Monday, April 7, 2008

Head north, young reporter

While Canadian newspapers want to follow suit and cut just as much staff as their U.S. peers, it seems they really don't have a good reason to do so. Revenues were down slightly but large growth in online advertising offset that decline.

Revenue at Canadian newspapers fell about one per cent last year, according to data released by the Canadian Newspaper Association (CNA). That contrasts with the situation south of the border, where the newspaper industry suffered its largest drop in print advertising revenue in five decades.

"What some people are already calling a recession in the (U.S.) is definitely having an impact on the newspaper industry," said CNA chief executive Anne Kothawala.

The healthier financial picture in Canada reflects newspapers that are doing a better job maintaining their readership numbers, she said.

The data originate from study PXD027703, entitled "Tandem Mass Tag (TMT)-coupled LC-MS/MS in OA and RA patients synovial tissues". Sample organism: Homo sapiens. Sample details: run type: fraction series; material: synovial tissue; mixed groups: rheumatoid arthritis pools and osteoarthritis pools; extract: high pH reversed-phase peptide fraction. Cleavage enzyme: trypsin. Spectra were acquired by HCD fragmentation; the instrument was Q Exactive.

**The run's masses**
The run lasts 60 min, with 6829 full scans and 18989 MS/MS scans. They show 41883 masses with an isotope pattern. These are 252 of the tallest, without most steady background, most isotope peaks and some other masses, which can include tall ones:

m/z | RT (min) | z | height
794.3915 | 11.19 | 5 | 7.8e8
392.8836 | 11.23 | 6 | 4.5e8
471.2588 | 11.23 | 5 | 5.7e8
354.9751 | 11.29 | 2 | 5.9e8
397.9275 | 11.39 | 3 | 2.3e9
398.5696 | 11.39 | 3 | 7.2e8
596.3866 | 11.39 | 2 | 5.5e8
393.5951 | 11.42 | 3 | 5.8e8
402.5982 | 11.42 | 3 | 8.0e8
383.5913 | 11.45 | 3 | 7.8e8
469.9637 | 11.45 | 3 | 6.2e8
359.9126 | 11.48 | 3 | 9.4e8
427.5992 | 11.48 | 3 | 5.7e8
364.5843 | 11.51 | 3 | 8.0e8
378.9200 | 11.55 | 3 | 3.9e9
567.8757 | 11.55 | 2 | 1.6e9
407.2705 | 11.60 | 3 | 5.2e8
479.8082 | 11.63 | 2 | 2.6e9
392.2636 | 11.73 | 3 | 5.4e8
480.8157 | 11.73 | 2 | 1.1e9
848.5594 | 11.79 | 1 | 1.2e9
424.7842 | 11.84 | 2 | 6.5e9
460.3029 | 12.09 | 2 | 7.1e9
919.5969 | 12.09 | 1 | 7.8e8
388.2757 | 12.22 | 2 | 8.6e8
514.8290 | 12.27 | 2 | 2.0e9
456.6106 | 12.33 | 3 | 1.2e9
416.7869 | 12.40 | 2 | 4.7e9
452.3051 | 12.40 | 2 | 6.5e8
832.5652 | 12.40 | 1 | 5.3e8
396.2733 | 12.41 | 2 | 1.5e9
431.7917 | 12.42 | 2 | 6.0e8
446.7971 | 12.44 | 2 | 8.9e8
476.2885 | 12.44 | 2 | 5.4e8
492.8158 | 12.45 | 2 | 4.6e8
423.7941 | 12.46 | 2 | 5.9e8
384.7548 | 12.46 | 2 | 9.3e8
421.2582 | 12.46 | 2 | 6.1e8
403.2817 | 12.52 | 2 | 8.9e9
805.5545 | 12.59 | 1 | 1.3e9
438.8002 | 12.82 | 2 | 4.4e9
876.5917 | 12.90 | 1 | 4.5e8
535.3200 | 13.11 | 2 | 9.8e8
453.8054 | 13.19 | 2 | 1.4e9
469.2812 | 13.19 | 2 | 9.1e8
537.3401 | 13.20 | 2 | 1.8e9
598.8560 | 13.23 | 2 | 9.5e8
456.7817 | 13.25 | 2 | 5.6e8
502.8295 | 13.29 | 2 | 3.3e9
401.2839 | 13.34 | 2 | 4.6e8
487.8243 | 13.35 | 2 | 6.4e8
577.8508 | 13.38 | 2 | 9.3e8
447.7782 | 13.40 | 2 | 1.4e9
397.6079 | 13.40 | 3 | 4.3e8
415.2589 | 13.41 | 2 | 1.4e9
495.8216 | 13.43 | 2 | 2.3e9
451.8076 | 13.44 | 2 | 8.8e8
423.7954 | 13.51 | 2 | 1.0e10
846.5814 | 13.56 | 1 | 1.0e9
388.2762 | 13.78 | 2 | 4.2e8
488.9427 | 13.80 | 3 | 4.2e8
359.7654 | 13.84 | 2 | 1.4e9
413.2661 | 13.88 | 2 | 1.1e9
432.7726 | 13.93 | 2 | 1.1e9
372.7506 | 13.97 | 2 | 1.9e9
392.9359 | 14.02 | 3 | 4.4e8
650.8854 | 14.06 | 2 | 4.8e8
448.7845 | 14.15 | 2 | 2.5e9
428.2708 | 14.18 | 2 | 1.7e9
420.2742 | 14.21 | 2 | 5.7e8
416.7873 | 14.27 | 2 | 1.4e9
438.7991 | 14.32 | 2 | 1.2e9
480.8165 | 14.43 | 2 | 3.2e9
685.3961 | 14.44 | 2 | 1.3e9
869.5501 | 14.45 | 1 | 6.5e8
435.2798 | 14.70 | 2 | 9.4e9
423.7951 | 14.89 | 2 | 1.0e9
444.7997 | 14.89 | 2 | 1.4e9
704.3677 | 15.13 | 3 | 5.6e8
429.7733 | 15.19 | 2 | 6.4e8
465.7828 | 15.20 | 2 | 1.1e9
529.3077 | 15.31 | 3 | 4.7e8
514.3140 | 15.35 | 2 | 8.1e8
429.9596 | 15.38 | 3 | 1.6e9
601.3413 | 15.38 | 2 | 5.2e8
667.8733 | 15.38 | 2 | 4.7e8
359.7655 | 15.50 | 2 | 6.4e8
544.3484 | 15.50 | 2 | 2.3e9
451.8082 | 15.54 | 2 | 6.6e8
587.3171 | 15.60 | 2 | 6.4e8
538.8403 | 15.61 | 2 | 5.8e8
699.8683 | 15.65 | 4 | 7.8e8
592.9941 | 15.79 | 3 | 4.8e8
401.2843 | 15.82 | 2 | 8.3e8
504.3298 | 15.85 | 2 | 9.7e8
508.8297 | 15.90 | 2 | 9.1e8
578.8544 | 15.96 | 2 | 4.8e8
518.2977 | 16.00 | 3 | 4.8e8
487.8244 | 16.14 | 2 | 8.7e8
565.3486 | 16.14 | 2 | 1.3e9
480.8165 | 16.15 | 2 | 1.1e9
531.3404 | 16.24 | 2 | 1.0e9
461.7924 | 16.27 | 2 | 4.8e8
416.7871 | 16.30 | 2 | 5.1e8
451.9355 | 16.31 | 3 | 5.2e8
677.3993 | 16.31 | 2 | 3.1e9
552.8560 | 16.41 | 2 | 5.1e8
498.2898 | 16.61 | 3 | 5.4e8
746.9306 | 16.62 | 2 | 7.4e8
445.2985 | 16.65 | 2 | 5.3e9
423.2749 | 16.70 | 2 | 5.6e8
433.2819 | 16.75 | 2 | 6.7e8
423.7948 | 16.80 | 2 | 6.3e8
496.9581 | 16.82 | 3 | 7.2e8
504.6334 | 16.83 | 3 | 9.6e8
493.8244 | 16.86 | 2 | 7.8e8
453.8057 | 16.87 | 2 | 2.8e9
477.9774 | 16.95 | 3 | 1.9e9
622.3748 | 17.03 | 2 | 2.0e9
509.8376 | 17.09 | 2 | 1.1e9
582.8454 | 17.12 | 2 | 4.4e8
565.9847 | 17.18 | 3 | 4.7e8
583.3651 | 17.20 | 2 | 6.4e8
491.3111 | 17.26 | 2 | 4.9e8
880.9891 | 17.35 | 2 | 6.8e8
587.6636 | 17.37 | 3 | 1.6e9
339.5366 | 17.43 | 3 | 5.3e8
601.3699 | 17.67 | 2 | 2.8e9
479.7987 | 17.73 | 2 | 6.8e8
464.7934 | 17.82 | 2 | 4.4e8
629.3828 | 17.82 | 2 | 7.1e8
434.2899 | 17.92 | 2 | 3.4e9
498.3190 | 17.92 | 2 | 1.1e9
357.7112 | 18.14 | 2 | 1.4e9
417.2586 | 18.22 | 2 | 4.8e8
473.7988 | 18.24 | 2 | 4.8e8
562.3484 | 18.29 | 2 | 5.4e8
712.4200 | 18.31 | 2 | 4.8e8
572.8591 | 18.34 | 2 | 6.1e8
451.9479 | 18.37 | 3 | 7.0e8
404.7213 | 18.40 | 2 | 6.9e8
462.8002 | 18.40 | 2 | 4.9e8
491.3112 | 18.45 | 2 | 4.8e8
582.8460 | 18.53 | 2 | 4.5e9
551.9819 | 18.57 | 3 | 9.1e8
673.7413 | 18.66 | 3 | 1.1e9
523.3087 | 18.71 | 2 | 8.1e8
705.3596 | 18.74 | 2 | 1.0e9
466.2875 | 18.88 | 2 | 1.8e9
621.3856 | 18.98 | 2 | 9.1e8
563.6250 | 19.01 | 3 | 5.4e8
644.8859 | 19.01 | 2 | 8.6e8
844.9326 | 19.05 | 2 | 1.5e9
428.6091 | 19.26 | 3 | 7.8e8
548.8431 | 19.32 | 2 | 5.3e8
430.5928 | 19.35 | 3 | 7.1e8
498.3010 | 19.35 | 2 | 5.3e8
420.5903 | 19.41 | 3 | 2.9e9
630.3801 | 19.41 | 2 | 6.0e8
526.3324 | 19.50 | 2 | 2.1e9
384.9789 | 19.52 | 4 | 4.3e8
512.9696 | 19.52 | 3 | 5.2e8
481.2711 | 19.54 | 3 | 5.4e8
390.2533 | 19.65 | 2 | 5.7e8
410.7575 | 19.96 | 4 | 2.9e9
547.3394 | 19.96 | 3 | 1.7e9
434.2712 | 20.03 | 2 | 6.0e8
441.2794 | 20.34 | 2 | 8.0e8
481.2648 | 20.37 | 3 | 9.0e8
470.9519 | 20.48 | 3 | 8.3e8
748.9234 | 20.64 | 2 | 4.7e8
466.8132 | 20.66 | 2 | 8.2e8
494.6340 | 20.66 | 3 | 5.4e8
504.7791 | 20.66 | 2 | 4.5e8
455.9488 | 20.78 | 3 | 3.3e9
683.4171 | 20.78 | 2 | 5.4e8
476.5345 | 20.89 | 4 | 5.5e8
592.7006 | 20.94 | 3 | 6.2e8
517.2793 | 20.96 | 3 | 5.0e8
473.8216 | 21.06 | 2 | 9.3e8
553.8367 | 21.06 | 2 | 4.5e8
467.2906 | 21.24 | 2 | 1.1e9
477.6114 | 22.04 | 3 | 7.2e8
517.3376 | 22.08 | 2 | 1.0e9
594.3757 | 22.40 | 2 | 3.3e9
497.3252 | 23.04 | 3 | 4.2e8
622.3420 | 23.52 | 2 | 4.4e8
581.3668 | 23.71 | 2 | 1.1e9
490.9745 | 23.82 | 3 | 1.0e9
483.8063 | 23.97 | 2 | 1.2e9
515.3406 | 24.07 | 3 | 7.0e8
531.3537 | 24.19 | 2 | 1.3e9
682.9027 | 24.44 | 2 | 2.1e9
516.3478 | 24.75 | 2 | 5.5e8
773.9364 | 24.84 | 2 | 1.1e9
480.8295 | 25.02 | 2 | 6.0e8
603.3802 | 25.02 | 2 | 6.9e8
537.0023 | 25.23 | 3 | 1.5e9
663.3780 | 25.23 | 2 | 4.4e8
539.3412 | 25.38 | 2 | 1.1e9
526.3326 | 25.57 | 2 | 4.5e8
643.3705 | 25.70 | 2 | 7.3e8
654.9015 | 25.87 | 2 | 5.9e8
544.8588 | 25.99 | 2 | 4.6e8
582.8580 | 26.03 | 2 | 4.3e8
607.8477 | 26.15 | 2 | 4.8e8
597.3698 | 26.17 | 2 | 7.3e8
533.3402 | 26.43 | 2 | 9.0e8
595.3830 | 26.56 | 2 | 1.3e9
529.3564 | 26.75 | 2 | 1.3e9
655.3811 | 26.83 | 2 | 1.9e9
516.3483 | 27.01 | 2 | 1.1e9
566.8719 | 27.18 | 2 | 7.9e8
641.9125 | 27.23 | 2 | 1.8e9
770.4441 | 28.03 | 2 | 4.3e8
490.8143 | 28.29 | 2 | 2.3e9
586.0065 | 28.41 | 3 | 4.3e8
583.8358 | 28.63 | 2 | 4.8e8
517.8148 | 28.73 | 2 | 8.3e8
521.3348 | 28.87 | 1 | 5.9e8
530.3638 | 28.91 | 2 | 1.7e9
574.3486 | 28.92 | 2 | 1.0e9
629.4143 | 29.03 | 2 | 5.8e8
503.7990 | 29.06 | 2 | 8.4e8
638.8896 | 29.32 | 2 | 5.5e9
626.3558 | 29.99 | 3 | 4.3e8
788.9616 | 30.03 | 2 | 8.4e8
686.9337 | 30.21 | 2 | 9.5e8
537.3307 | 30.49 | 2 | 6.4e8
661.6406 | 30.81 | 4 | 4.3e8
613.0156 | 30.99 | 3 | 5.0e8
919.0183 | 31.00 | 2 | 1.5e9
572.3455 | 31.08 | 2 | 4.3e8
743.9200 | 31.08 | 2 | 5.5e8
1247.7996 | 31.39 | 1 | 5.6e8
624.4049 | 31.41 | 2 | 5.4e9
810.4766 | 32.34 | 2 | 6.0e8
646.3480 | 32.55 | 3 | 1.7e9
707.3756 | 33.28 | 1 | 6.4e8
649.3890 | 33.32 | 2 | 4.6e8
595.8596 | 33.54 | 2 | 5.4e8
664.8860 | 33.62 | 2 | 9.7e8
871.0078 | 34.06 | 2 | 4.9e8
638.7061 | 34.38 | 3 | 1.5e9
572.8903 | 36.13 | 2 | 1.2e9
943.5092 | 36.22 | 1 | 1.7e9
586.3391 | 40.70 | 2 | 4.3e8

Canadian newspapers revenues came in at $3.6 billion, the CNA said, with a 30 per cent rise in online advertising revenue offsetting a two per cent drop on the print side.

Circulation sales dipped about one per cent to $809 million after rising nearly four per cent in 2006.

Total U.S. print advertising revenues fell nine per cent to $42 billion US last year, the biggest drop since 1950.

Online revenue growth slowed to 19 per cent, a 10-percentage-point decline from the year earlier. Taken together, online and print revenue fell about eight per cent last year south of the border.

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Said Kothawala in a Canadian Press story:"The narrative about newspapers in the U.S. has been consistently negative in recent years, and that negativity has unduly influenced perceptions of the health of the newspaper industry in Canada. Advertisers and their agencies, many of whom are global businesses, should ensure that their Canadian buying decisions are not tainted by the U.S. data. In an age when consumers are increasingly tuning out advertising content, studies show they continue to find newspapers engaging."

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